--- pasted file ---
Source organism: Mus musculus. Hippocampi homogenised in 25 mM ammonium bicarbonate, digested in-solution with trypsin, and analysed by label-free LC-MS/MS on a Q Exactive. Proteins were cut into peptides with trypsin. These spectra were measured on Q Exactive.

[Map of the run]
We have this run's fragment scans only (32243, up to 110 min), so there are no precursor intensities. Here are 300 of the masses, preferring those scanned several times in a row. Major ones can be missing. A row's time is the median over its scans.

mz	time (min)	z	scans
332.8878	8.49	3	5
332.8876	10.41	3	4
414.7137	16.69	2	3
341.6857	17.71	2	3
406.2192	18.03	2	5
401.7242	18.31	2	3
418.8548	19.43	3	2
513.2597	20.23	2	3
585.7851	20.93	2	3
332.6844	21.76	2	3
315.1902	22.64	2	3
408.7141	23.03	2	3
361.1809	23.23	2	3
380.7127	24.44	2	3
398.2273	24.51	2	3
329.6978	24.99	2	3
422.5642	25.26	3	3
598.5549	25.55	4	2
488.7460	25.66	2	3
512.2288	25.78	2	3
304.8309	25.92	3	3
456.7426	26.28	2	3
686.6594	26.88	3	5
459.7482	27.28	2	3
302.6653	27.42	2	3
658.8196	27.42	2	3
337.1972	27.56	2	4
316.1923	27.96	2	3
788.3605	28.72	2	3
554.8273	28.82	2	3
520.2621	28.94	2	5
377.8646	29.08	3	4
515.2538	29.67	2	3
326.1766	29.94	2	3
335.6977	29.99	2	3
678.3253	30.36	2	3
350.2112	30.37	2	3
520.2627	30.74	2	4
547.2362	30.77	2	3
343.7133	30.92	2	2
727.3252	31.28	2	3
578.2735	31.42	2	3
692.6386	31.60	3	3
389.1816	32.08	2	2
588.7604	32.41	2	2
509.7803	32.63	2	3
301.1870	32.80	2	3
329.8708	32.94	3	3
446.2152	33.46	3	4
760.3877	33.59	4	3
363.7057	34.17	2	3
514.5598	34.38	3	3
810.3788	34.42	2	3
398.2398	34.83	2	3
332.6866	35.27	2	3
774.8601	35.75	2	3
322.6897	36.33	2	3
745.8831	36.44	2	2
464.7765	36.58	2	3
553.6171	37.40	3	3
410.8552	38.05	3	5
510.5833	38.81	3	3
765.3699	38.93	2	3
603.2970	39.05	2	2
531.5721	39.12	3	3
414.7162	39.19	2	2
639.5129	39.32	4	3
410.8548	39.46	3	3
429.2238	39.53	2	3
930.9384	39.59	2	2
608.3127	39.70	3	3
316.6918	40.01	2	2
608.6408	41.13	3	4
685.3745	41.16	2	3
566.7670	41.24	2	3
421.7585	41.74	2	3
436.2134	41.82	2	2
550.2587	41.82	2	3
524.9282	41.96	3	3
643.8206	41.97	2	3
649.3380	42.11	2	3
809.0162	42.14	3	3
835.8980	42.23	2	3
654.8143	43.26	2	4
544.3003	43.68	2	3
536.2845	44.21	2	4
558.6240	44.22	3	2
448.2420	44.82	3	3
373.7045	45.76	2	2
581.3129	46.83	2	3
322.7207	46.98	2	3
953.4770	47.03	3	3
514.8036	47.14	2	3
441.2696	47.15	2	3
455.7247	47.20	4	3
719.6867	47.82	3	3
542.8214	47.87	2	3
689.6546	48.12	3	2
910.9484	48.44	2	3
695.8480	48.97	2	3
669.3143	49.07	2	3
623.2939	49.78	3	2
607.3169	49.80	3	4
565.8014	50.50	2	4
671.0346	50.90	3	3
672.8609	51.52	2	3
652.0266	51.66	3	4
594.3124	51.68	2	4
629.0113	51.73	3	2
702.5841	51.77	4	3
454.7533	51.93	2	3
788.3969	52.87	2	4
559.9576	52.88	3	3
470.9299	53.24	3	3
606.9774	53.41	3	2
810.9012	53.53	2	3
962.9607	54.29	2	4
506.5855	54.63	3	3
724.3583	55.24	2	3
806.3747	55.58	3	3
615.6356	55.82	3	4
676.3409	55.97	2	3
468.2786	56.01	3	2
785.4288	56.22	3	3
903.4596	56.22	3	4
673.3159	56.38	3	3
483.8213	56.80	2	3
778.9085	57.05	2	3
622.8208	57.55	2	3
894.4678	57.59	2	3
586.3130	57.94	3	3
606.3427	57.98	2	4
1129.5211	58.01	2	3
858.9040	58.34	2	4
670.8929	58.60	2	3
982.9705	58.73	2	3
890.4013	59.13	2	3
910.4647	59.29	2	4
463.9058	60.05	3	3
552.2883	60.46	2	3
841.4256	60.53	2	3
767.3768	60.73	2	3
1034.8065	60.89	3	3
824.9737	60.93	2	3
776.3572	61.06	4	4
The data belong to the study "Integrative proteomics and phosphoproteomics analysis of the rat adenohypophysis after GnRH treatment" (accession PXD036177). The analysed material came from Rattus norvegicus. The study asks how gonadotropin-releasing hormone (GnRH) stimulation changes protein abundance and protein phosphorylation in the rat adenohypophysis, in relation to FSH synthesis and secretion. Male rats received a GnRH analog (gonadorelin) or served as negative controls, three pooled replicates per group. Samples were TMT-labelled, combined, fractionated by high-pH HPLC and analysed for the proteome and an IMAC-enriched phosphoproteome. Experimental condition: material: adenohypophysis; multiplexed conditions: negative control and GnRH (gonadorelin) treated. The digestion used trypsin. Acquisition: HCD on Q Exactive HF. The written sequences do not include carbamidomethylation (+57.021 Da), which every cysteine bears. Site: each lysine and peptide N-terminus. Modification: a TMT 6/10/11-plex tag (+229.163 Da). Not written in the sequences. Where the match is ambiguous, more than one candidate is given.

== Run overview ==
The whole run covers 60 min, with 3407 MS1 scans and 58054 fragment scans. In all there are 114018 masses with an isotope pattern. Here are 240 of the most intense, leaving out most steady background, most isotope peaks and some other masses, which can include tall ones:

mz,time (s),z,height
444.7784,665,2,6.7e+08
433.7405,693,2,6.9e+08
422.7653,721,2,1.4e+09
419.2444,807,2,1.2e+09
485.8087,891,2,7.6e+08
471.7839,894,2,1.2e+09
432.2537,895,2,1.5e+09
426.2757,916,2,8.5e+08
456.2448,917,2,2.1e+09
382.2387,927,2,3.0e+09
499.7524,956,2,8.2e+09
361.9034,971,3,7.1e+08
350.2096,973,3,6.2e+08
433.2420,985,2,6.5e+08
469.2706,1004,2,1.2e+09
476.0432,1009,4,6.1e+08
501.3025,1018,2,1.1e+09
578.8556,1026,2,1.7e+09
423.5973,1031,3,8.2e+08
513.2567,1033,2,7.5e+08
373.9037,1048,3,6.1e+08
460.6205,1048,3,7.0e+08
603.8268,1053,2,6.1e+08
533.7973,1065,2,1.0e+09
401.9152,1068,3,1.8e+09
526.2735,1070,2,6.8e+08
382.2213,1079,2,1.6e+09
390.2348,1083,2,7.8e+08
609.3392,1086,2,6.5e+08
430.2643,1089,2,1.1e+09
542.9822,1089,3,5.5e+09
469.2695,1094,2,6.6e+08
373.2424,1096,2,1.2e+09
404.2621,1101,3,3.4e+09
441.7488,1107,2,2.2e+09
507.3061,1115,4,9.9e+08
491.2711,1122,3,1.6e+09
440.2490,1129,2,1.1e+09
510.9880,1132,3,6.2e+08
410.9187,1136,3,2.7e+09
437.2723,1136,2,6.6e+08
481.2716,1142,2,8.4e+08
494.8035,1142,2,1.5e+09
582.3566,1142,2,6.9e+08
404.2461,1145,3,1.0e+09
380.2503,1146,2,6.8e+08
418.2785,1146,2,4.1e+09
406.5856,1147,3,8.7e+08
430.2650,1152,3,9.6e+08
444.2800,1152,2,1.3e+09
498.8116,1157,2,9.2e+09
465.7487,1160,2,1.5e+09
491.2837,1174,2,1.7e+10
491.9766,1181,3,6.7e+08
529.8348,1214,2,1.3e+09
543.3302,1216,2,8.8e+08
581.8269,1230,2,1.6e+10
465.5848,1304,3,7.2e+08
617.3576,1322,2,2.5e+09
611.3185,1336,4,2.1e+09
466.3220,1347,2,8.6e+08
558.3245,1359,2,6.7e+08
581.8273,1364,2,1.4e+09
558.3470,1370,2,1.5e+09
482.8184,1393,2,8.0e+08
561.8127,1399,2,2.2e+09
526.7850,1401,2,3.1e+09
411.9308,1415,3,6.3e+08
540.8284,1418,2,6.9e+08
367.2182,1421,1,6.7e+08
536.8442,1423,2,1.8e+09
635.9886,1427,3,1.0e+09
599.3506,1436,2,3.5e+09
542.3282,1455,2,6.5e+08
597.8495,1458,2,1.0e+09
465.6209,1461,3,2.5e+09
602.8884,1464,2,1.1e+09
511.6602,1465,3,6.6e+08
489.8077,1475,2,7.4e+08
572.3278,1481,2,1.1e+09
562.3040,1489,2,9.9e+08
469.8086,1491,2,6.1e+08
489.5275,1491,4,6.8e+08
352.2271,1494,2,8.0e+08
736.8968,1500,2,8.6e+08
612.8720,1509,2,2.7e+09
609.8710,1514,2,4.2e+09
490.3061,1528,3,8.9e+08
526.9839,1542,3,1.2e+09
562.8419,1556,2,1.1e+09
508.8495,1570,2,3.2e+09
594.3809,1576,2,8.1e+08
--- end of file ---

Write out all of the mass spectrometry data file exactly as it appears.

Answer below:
Source organism: Mus musculus. Hippocampi homogenised in 25 mM ammonium bicarbonate, digested in-solution with trypsin, and analysed by label-free LC-MS/MS on a Q Exactive. Proteins were cut into peptides with trypsin. These spectra were measured on Q Exactive.

[Map of the run]
We have this run's fragment scans only (32243, up to 110 min), so there are no precursor intensities. Here are 300 of the masses, preferring those scanned several times in a row. Major ones can be missing. A row's time is the median over its scans.

mz	time (min)	z	scans
332.8878	8.49	3	5
332.8876	10.41	3	4
414.7137	16.69	2	3
341.6857	17.71	2	3
406.2192	18.03	2	5
401.7242	18.31	2	3
418.8548	19.43	3	2
513.2597	20.23	2	3
585.7851	20.93	2	3
332.6844	21.76	2	3
315.1902	22.64	2	3
408.7141	23.03	2	3
361.1809	23.23	2	3
380.7127	24.44	2	3
398.2273	24.51	2	3
329.6978	24.99	2	3
422.5642	25.26	3	3
598.5549	25.55	4	2
488.7460	25.66	2	3
512.2288	25.78	2	3
304.8309	25.92	3	3
456.7426	26.28	2	3
686.6594	26.88	3	5
459.7482	27.28	2	3
302.6653	27.42	2	3
658.8196	27.42	2	3
337.1972	27.56	2	4
316.1923	27.96	2	3
788.3605	28.72	2	3
554.8273	28.82	2	3
520.2621	28.94	2	5
377.8646	29.08	3	4
515.2538	29.67	2	3
326.1766	29.94	2	3
335.6977	29.99	2	3
678.3253	30.36	2	3
350.2112	30.37	2	3
520.2627	30.74	2	4
547.2362	30.77	2	3
343.7133	30.92	2	2
727.3252	31.28	2	3
578.2735	31.42	2	3
692.6386	31.60	3	3
389.1816	32.08	2	2
588.7604	32.41	2	2
509.7803	32.63	2	3
301.1870	32.80	2	3
329.8708	32.94	3	3
446.2152	33.46	3	4
760.3877	33.59	4	3
363.7057	34.17	2	3
514.5598	34.38	3	3
810.3788	34.42	2	3
398.2398	34.83	2	3
332.6866	35.27	2	3
774.8601	35.75	2	3
322.6897	36.33	2	3
745.8831	36.44	2	2
464.7765	36.58	2	3
553.6171	37.40	3	3
410.8552	38.05	3	5
510.5833	38.81	3	3
765.3699	38.93	2	3
603.2970	39.05	2	2
531.5721	39.12	3	3
414.7162	39.19	2	2
639.5129	39.32	4	3
410.8548	39.46	3	3
429.2238	39.53	2	3
930.9384	39.59	2	2
608.3127	39.70	3	3
316.6918	40.01	2	2
608.6408	41.13	3	4
685.3745	41.16	2	3
566.7670	41.24	2	3
421.7585	41.74	2	3
436.2134	41.82	2	2
550.2587	41.82	2	3
524.9282	41.96	3	3
643.8206	41.97	2	3
649.3380	42.11	2	3
809.0162	42.14	3	3
835.8980	42.23	2	3
654.8143	43.26	2	4
544.3003	43.68	2	3
536.2845	44.21	2	4
558.6240	44.22	3	2
448.2420	44.82	3	3
373.7045	45.76	2	2
581.3129	46.83	2	3
322.7207	46.98	2	3
953.4770	47.03	3	3
514.8036	47.14	2	3
441.2696	47.15	2	3
455.7247	47.20	4	3
719.6867	47.82	3	3
542.8214	47.87	2	3
689.6546	48.12	3	2
910.9484	48.44	2	3
695.8480	48.97	2	3
669.3143	49.07	2	3
623.2939	49.78	3	2
607.3169	49.80	3	4
565.8014	50.50	2	4
671.0346	50.90	3	3
672.8609	51.52	2	3
652.0266	51.66	3	4
594.3124	51.68	2	4
629.0113	51.73	3	2
702.5841	51.77	4	3
454.7533	51.93	2	3
788.3969	52.87	2	4
559.9576	52.88	3	3
470.9299	53.24	3	3
606.9774	53.41	3	2
810.9012	53.53	2	3
962.9607	54.29	2	4
506.5855	54.63	3	3
724.3583	55.24	2	3
806.3747	55.58	3	3
615.6356	55.82	3	4
676.3409	55.97	2	3
468.2786	56.01	3	2
785.4288	56.22	3	3
903.4596	56.22	3	4
673.3159	56.38	3	3
483.8213	56.80	2	3
778.9085	57.05	2	3
622.8208	57.55	2	3
894.4678	57.59	2	3
586.3130	57.94	3	3
606.3427	57.98	2	4
1129.5211	58.01	2	3
858.9040	58.34	2	4
670.8929	58.60	2	3
982.9705	58.73	2	3
890.4013	59.13	2	3
910.4647	59.29	2	4
463.9058	60.05	3	3
552.2883	60.46	2	3
841.4256	60.53	2	3
767.3768	60.73	2	3
1034.8065	60.89	3	3
824.9737	60.93	2	3
776.3572	61.06	4	4
The data belong to the study "Integrative proteomics and phosphoproteomics analysis of the rat adenohypophysis after GnRH treatment" (accession PXD036177). The analysed material came from Rattus norvegicus. The study asks how gonadotropin-releasing hormone (GnRH) stimulation changes protein abundance and protein phosphorylation in the rat adenohypophysis, in relation to FSH synthesis and secretion. Male rats received a GnRH analog (gonadorelin) or served as negative controls, three pooled replicates per group. Samples were TMT-labelled, combined, fractionated by high-pH HPLC and analysed for the proteome and an IMAC-enriched phosphoproteome. Experimental condition: material: adenohypophysis; multiplexed conditions: negative control and GnRH (gonadorelin) treated. The digestion used trypsin. Acquisition: HCD on Q Exactive HF. The written sequences do not include carbamidomethylation (+57.021 Da), which every cysteine bears. Site: each lysine and peptide N-terminus. Modification: a TMT 6/10/11-plex tag (+229.163 Da). Not written in the sequences. Where the match is ambiguous, more than one candidate is given.

== Run overview ==
The whole run covers 60 min, with 3407 MS1 scans and 58054 fragment scans. In all there are 114018 masses with an isotope pattern. Here are 240 of the most intense, leaving out most steady background, most isotope peaks and some other masses, which can include tall ones:

mz,time (s),z,height
444.7784,665,2,6.7e+08
433.7405,693,2,6.9e+08
422.7653,721,2,1.4e+09
419.2444,807,2,1.2e+09
485.8087,891,2,7.6e+08
471.7839,894,2,1.2e+09
432.2537,895,2,1.5e+09
426.2757,916,2,8.5e+08
456.2448,917,2,2.1e+09
382.2387,927,2,3.0e+09
499.7524,956,2,8.2e+09
361.9034,971,3,7.1e+08
350.2096,973,3,6.2e+08
433.2420,985,2,6.5e+08
469.2706,1004,2,1.2e+09
476.0432,1009,4,6.1e+08
501.3025,1018,2,1.1e+09
578.8556,1026,2,1.7e+09
423.5973,1031,3,8.2e+08
513.2567,1033,2,7.5e+08
373.9037,1048,3,6.1e+08
460.6205,1048,3,7.0e+08
603.8268,1053,2,6.1e+08
533.7973,1065,2,1.0e+09
401.9152,1068,3,1.8e+09
526.2735,1070,2,6.8e+08
382.2213,1079,2,1.6e+09
390.2348,1083,2,7.8e+08
609.3392,1086,2,6.5e+08
430.2643,1089,2,1.1e+09
542.9822,1089,3,5.5e+09
469.2695,1094,2,6.6e+08
373.2424,1096,2,1.2e+09
404.2621,1101,3,3.4e+09
441.7488,1107,2,2.2e+09
507.3061,1115,4,9.9e+08
491.2711,1122,3,1.6e+09
440.2490,1129,2,1.1e+09
510.9880,1132,3,6.2e+08
410.9187,1136,3,2.7e+09
437.2723,1136,2,6.6e+08
481.2716,1142,2,8.4e+08
494.8035,1142,2,1.5e+09
582.3566,1142,2,6.9e+08
404.2461,1145,3,1.0e+09
380.2503,1146,2,6.8e+08
418.2785,1146,2,4.1e+09
406.5856,1147,3,8.7e+08
430.2650,1152,3,9.6e+08
444.2800,1152,2,1.3e+09
498.8116,1157,2,9.2e+09
465.7487,1160,2,1.5e+09
491.2837,1174,2,1.7e+10
491.9766,1181,3,6.7e+08
529.8348,1214,2,1.3e+09
543.3302,1216,2,8.8e+08
581.8269,1230,2,1.6e+10
465.5848,1304,3,7.2e+08
617.3576,1322,2,2.5e+09
611.3185,1336,4,2.1e+09
466.3220,1347,2,8.6e+08
558.3245,1359,2,6.7e+08
581.8273,1364,2,1.4e+09
558.3470,1370,2,1.5e+09
482.8184,1393,2,8.0e+08
561.8127,1399,2,2.2e+09
526.7850,1401,2,3.1e+09
411.9308,1415,3,6.3e+08
540.8284,1418,2,6.9e+08
367.2182,1421,1,6.7e+08
536.8442,1423,2,1.8e+09
635.9886,1427,3,1.0e+09
599.3506,1436,2,3.5e+09
542.3282,1455,2,6.5e+08
597.8495,1458,2,1.0e+09
465.6209,1461,3,2.5e+09
602.8884,1464,2,1.1e+09
511.6602,1465,3,6.6e+08
489.8077,1475,2,7.4e+08
572.3278,1481,2,1.1e+09
562.3040,1489,2,9.9e+08
469.8086,1491,2,6.1e+08
489.5275,1491,4,6.8e+08
352.2271,1494,2,8.0e+08
736.8968,1500,2,8.6e+08
612.8720,1509,2,2.7e+09
609.8710,1514,2,4.2e+09
490.3061,1528,3,8.9e+08
526.9839,1542,3,1.2e+09
562.8419,1556,2,1.1e+09
508.8495,1570,2,3.2e+09
594.3809,1576,2,8.1e+08